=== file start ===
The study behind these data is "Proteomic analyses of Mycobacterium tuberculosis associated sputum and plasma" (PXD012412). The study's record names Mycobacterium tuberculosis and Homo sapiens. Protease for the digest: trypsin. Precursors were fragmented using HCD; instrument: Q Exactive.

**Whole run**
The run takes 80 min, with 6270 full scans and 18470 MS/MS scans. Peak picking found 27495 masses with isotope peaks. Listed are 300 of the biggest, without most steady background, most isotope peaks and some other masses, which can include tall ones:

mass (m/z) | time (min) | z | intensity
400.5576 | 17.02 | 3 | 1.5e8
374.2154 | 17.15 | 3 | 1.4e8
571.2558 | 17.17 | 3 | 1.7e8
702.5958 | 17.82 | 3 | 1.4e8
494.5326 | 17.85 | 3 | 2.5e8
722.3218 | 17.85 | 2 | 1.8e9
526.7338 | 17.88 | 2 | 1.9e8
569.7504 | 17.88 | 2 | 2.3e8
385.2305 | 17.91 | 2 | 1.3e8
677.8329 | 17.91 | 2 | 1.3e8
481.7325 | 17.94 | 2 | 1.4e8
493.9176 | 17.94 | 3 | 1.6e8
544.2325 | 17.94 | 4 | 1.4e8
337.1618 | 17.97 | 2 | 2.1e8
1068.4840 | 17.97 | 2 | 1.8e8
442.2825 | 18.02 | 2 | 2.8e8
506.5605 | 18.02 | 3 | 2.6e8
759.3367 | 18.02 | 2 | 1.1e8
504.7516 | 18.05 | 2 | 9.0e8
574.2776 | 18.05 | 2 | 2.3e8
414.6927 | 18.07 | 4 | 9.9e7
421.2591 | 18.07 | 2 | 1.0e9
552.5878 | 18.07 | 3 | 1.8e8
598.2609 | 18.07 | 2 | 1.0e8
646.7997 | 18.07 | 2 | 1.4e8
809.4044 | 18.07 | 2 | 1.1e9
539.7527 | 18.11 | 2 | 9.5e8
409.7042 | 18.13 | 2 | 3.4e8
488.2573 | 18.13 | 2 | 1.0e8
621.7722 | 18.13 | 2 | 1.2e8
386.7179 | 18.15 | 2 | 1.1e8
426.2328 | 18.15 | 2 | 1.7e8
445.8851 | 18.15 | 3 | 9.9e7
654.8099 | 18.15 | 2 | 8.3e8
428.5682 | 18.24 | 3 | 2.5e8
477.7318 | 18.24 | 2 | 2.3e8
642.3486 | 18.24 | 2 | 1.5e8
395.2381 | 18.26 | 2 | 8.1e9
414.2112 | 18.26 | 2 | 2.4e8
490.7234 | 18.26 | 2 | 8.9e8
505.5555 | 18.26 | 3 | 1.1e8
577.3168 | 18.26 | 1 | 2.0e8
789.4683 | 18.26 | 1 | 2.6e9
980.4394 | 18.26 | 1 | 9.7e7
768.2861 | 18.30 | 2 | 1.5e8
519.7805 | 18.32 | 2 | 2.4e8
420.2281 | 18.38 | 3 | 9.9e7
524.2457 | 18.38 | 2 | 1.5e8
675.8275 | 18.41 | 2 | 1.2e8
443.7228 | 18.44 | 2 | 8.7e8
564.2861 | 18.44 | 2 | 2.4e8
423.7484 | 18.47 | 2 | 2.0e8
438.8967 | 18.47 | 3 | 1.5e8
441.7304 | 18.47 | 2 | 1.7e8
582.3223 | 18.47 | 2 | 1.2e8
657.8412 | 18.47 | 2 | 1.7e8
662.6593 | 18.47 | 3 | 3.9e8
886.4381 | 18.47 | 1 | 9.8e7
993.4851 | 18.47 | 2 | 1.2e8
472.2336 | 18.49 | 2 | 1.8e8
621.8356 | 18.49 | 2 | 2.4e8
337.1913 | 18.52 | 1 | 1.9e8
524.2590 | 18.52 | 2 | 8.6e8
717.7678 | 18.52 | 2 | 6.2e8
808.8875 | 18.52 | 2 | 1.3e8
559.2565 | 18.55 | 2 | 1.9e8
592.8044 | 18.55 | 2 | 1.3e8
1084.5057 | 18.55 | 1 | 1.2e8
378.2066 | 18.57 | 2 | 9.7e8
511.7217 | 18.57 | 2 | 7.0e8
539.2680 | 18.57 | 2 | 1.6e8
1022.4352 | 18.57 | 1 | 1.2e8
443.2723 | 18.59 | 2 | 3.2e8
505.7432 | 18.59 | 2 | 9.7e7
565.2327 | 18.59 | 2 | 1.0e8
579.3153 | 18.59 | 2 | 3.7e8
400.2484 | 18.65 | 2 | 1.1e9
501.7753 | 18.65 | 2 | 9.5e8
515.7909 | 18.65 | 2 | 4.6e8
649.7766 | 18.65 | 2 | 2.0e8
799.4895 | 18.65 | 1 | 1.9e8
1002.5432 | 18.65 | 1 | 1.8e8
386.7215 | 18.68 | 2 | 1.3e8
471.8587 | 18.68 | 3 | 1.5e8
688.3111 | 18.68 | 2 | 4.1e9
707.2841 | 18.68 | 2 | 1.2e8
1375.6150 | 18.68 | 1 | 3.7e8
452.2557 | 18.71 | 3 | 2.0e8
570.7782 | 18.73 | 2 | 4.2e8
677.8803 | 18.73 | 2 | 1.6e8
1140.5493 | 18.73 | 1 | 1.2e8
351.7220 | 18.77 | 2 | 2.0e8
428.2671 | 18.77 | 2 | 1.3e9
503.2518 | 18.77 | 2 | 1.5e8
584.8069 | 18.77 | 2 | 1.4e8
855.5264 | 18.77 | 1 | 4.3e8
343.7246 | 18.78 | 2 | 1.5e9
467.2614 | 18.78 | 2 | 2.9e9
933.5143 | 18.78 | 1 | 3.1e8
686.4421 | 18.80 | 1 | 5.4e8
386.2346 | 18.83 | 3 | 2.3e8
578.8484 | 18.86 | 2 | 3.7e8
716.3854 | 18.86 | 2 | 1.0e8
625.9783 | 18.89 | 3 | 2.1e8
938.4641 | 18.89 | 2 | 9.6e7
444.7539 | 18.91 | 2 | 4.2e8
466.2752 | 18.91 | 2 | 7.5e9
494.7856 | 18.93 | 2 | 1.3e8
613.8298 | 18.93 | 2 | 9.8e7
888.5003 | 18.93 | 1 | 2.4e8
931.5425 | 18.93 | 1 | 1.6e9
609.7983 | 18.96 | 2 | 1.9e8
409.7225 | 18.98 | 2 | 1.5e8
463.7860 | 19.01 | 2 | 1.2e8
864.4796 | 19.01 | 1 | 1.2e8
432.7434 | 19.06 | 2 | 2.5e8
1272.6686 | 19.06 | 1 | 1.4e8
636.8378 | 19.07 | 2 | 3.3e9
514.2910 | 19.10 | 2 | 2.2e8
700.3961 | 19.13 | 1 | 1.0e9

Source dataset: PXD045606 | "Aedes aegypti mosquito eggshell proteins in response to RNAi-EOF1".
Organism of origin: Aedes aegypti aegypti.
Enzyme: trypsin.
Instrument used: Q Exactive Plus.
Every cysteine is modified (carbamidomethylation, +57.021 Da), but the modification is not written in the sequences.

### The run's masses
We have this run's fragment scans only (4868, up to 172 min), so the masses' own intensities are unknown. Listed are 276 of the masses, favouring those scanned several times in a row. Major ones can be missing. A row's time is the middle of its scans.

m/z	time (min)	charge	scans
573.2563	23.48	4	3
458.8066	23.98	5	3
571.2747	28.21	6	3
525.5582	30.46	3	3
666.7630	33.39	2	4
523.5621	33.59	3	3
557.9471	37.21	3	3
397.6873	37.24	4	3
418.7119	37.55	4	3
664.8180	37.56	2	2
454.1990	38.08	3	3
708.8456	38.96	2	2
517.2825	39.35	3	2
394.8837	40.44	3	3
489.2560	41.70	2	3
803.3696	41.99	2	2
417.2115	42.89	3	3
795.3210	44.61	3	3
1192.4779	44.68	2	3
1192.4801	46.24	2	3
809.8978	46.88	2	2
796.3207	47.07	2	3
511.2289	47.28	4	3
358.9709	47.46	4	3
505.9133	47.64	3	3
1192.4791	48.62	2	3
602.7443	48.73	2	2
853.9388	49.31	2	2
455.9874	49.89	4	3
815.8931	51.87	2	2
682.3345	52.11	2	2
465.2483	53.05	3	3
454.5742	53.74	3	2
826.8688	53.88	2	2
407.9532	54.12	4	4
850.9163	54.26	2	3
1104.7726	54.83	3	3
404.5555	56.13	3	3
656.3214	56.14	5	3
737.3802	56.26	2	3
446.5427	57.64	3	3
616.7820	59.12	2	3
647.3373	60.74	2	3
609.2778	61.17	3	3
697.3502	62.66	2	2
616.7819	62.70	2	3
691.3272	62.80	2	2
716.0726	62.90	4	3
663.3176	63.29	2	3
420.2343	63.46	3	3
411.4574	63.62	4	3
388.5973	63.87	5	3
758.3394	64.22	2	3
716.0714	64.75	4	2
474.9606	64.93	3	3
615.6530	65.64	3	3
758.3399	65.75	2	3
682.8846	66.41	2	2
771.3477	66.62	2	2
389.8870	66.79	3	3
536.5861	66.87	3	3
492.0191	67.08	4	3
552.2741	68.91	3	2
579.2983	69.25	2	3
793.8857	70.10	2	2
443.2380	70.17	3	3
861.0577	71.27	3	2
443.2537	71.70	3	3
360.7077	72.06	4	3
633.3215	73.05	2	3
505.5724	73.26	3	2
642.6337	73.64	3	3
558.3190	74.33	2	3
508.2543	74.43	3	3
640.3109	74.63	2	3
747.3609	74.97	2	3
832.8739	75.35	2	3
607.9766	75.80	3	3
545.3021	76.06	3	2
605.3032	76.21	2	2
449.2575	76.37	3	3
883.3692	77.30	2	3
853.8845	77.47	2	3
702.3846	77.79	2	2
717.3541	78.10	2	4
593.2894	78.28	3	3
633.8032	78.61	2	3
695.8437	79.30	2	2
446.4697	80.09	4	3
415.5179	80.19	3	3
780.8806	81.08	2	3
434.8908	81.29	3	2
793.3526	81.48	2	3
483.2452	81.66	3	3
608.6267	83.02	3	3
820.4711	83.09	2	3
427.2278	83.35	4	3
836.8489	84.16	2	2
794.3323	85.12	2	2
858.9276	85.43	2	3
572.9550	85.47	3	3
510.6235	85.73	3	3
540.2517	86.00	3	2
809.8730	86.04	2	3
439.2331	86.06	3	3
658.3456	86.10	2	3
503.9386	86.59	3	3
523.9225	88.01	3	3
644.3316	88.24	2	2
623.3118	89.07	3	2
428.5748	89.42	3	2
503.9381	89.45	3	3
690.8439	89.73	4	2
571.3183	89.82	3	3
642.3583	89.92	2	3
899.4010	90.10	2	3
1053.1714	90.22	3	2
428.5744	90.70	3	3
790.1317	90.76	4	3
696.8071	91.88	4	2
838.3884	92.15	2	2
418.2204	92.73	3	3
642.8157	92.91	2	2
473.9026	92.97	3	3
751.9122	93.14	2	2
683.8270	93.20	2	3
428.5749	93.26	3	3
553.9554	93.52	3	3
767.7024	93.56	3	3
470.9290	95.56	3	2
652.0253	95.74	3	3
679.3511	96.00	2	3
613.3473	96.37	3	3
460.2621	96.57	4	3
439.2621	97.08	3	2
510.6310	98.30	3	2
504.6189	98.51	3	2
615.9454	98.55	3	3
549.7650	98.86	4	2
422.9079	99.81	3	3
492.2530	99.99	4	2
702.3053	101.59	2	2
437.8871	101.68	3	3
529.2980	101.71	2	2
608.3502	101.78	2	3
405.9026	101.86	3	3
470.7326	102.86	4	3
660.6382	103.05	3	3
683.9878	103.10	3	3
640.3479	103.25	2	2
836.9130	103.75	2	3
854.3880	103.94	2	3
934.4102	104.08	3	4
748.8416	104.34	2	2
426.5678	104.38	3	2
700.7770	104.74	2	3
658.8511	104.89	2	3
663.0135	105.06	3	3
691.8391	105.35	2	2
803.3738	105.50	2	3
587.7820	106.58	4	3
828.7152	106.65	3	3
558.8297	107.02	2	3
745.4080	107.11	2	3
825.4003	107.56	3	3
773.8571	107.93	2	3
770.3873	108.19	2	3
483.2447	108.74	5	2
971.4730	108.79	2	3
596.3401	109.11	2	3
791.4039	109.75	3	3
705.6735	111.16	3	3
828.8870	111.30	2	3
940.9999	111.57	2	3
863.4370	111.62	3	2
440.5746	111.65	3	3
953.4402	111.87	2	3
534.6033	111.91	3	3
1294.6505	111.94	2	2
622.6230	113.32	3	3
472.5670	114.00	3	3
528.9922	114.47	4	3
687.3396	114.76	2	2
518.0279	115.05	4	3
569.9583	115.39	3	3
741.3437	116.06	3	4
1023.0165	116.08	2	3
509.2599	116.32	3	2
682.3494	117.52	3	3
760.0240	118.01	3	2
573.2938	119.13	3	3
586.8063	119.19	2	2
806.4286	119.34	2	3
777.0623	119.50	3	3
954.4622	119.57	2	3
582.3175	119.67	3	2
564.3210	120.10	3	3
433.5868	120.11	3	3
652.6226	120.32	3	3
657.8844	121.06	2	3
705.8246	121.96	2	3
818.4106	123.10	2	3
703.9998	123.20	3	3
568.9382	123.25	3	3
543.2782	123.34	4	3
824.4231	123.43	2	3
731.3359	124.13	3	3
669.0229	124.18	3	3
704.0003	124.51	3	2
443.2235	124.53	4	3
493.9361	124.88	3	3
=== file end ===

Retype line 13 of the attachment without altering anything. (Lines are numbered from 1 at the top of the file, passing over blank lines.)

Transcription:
385.2305 | 17.91 | 2 | 1.3e8